... See MoreSee Less

Minette’s Worlds: Theatre & Revolution in Saint-Domingue

Minette’s Worlds: Theatre & Revolution in Saint-DomingueOctober 28, 2021, 7:00pmSwallow HallCircling back to what was originally scheduled as the keynote for the March 2019 Haiti in the Atlantic World conference at Mizzou, University of Virginia John L. Nau III Bicentennial Professor of the History & Principles of Democracy and Co-Director of UVA’s Democracy Initiative Laurent Dubois will explore the transformative role that actors of African descent played in the intertwined histories of theatre and revolution in Saint-Domingue.

The lecture, which is co-sponsored by Missouri Humanities, the MU School of Languages, Literatures, & Cultures, Mizzou’s Afro-Romance Institute, and the Kinder Institute, will be held on Thursday, October 28 at 7:00pm in Swallow Hall 101.

Abstract

This lecture explores the intertwined histories of theatre and revolution in Saint-Domingue during the years leading up the Haitian Revolution. Plays, actors, and musicians all moved back and forth across the French Atlantic, but in Saint-Domingue themes surrounding sexuality, race, and empire took on particular meanings, and actors of African descent—including one known as Minette— took the stage and transformed it in the process.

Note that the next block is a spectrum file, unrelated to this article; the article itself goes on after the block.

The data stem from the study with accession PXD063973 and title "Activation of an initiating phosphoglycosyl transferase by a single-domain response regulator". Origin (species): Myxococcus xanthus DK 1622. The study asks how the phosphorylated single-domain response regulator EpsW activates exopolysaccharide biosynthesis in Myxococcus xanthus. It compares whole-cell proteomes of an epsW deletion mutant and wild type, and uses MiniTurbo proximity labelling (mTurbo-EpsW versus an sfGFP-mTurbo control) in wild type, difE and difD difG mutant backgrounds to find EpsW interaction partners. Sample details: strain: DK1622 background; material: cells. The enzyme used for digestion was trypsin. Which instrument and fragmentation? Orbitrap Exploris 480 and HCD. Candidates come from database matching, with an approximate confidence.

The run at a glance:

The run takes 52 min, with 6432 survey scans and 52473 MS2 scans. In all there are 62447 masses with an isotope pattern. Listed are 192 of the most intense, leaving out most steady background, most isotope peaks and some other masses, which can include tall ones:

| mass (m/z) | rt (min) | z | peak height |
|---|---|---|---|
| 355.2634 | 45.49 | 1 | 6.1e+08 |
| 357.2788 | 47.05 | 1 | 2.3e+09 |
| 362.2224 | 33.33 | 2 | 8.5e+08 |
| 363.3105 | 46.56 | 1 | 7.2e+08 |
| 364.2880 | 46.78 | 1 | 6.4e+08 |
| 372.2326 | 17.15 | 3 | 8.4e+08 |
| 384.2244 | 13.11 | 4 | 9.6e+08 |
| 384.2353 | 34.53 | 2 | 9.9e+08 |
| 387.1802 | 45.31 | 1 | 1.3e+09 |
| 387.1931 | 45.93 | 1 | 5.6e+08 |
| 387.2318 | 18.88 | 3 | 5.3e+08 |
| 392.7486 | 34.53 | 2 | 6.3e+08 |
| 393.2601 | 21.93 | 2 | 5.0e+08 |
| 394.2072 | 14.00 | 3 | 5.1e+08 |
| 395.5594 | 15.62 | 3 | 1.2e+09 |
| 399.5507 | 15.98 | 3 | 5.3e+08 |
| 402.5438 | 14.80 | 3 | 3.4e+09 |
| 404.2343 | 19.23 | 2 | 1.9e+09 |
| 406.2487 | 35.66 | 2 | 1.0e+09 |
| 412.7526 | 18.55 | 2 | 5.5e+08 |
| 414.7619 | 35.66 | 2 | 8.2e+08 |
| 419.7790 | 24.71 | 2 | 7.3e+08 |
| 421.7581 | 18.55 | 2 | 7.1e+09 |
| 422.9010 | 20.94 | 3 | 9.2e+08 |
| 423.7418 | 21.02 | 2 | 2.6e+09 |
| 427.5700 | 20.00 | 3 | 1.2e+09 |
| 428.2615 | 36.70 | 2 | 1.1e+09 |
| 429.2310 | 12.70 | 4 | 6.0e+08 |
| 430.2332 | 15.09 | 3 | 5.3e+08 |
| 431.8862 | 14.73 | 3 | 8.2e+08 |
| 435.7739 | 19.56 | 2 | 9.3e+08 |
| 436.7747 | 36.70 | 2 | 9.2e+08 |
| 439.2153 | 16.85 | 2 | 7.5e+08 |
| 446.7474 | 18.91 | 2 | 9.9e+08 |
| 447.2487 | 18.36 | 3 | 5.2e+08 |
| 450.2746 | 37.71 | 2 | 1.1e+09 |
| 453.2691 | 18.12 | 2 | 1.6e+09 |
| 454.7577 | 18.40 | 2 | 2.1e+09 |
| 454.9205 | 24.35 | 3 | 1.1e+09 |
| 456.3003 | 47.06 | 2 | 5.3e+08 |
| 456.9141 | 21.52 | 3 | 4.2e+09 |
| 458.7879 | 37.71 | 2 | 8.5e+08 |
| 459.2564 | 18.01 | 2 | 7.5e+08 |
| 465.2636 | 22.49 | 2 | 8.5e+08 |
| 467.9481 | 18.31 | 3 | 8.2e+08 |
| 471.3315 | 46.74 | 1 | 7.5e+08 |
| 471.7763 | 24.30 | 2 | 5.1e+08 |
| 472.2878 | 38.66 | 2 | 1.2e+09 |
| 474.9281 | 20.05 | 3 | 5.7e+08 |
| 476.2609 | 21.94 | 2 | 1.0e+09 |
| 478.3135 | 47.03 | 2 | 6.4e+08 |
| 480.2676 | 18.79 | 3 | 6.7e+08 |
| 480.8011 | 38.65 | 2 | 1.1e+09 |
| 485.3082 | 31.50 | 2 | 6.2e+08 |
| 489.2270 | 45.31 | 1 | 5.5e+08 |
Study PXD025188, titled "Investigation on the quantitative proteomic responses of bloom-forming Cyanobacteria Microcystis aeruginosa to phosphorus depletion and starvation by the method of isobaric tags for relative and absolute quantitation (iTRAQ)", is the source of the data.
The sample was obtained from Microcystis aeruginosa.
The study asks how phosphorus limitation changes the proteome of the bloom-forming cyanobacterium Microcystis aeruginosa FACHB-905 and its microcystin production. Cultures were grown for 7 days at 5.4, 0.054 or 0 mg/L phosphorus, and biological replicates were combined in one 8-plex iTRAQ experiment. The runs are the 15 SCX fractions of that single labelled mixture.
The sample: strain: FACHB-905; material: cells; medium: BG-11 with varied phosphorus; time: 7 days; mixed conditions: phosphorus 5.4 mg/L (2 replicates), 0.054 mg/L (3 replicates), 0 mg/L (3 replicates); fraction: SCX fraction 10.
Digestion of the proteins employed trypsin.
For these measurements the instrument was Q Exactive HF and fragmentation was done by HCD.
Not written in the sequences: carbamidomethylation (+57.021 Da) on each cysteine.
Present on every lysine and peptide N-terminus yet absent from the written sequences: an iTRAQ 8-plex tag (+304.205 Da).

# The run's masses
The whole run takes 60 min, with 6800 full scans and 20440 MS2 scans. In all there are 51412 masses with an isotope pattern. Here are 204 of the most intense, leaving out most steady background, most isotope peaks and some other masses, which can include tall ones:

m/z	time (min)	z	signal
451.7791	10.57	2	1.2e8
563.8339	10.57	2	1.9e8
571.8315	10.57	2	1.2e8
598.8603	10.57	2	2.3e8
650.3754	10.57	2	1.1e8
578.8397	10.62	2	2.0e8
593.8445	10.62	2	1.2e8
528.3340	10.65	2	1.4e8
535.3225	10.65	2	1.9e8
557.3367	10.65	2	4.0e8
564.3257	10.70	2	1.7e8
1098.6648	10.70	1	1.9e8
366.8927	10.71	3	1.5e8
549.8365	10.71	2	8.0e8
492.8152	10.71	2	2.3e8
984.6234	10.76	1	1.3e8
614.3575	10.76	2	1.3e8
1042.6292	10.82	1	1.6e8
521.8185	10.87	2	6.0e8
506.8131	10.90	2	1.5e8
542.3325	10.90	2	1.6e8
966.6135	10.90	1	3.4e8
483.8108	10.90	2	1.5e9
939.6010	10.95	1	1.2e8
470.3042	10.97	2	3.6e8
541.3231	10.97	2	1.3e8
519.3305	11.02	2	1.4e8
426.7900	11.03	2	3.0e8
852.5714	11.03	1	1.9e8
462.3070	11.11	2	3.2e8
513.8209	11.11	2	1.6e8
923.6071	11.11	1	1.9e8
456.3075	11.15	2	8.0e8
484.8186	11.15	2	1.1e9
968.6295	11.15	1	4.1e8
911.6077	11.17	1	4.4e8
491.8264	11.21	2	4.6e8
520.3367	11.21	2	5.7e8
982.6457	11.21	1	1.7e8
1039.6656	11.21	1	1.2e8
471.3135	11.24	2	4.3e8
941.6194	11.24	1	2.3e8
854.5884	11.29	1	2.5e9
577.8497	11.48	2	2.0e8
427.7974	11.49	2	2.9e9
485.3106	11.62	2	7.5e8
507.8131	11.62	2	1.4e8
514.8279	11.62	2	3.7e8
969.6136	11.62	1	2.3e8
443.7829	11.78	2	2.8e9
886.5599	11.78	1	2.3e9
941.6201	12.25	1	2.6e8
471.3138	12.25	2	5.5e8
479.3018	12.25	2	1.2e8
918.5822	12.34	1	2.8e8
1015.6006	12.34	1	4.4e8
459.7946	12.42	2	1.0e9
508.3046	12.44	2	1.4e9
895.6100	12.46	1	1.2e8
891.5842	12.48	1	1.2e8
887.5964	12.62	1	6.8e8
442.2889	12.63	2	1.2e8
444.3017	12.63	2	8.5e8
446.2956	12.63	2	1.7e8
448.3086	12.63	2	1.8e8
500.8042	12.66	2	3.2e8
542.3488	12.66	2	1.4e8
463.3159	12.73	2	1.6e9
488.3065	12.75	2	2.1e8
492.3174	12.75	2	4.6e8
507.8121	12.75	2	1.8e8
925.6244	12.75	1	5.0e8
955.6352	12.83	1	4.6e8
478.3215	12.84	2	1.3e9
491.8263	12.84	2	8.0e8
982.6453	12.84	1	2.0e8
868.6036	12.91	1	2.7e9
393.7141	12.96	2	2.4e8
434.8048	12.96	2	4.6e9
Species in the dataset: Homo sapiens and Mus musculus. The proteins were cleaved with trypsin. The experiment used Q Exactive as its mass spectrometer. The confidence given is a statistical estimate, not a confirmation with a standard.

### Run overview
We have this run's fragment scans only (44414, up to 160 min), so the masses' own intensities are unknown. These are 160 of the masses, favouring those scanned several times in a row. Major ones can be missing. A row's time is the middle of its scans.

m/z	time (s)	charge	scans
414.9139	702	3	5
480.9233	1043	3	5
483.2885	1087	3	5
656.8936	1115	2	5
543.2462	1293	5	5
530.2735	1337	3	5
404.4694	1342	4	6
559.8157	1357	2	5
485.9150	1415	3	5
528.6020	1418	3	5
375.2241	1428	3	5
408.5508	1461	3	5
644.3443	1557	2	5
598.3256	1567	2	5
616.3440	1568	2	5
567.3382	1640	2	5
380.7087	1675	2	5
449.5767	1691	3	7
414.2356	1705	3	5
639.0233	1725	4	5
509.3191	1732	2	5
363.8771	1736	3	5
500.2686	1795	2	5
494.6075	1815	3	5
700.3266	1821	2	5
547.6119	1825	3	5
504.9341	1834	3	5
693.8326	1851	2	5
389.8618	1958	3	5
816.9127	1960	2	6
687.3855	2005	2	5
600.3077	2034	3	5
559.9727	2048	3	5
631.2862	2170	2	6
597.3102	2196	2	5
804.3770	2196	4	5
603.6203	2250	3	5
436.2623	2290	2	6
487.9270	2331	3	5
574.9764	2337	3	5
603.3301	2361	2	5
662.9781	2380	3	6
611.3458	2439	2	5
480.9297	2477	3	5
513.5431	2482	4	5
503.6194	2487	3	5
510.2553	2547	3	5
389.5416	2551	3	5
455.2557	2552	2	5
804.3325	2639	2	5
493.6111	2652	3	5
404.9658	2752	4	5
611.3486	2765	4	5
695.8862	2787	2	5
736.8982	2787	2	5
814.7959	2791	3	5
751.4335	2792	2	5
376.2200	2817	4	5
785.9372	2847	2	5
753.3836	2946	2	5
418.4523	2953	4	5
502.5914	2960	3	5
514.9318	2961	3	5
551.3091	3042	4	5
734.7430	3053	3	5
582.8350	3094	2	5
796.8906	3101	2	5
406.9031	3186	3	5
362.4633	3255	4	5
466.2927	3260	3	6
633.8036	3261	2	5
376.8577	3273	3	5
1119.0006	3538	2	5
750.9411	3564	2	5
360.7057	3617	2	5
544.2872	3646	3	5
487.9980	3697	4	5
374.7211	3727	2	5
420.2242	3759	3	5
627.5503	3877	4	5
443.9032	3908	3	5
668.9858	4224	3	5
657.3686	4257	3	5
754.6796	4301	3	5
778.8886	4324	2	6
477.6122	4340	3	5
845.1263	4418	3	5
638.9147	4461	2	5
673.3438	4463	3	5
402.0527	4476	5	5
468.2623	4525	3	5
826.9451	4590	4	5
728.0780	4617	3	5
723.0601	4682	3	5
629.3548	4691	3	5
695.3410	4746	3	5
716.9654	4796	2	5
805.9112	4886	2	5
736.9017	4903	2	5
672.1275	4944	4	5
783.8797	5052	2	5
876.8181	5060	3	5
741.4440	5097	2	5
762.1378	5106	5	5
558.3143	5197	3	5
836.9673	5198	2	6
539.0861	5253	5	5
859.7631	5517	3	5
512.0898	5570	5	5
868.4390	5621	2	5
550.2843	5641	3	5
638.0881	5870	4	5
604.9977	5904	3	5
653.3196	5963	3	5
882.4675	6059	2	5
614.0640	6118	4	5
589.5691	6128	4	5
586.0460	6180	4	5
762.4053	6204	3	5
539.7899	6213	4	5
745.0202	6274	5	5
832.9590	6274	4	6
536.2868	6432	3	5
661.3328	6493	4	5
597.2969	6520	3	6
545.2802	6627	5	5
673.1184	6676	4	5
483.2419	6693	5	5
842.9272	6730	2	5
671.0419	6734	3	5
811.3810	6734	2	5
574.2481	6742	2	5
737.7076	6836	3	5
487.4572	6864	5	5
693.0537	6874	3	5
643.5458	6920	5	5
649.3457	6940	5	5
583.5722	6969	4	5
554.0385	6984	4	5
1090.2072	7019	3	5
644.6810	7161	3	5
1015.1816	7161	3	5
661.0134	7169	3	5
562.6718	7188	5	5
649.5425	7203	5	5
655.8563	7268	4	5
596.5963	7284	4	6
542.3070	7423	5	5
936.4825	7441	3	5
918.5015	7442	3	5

Laurent Dubois is the John L. Nau III Bicentennial Professor of the History & Principles of Democracy at the University of Virginia, and Co-Director of the Democracy Initiative. From 2007, to 2020, he was a Professor of Romance Studies and History at Duke University, where he was Co-Director of the Haiti Laboratory from 2010-13 and founded and directed the Forum for Scholars and Publics from 2013 to 2020. He has written about the Age of Revolution in the Caribbean, with Avengers of the New World: The Story of the Haitian Revolution (2004) and A Colony of Citizens: Revolution and Slave Emancipation in the French Caribbean, 1787-1804 (2004), which won four book prizes including the Frederick Douglass Prize. His 2012 Haiti: The Aftershocks of History was a New York Times Notable Book of the Year. He has also written about the politics of soccer, with Soccer Empire: The World Cup and the Future of France (2010) and The Language of the Game: How to Understand Soccer (2018). His work on the cultural history of music, The Banjo: America’s African Instrument (2016), was supported by a Guggenheim Fellowship, a National Humanities Fellowship, and a Mellon New Directions Fellowship. His most recent book is Freedom Roots: Histories from the Caribbean (University of North Carolina Press, 2019), co-authored with Richard Turits. His writings on music, history and sport have appeared in The Atlantic, The Nation, The New Republic, The New Yorker, The New York Times, Slate, and Sports Illustrated. He is currently beginning work on a history of the French Atlantic.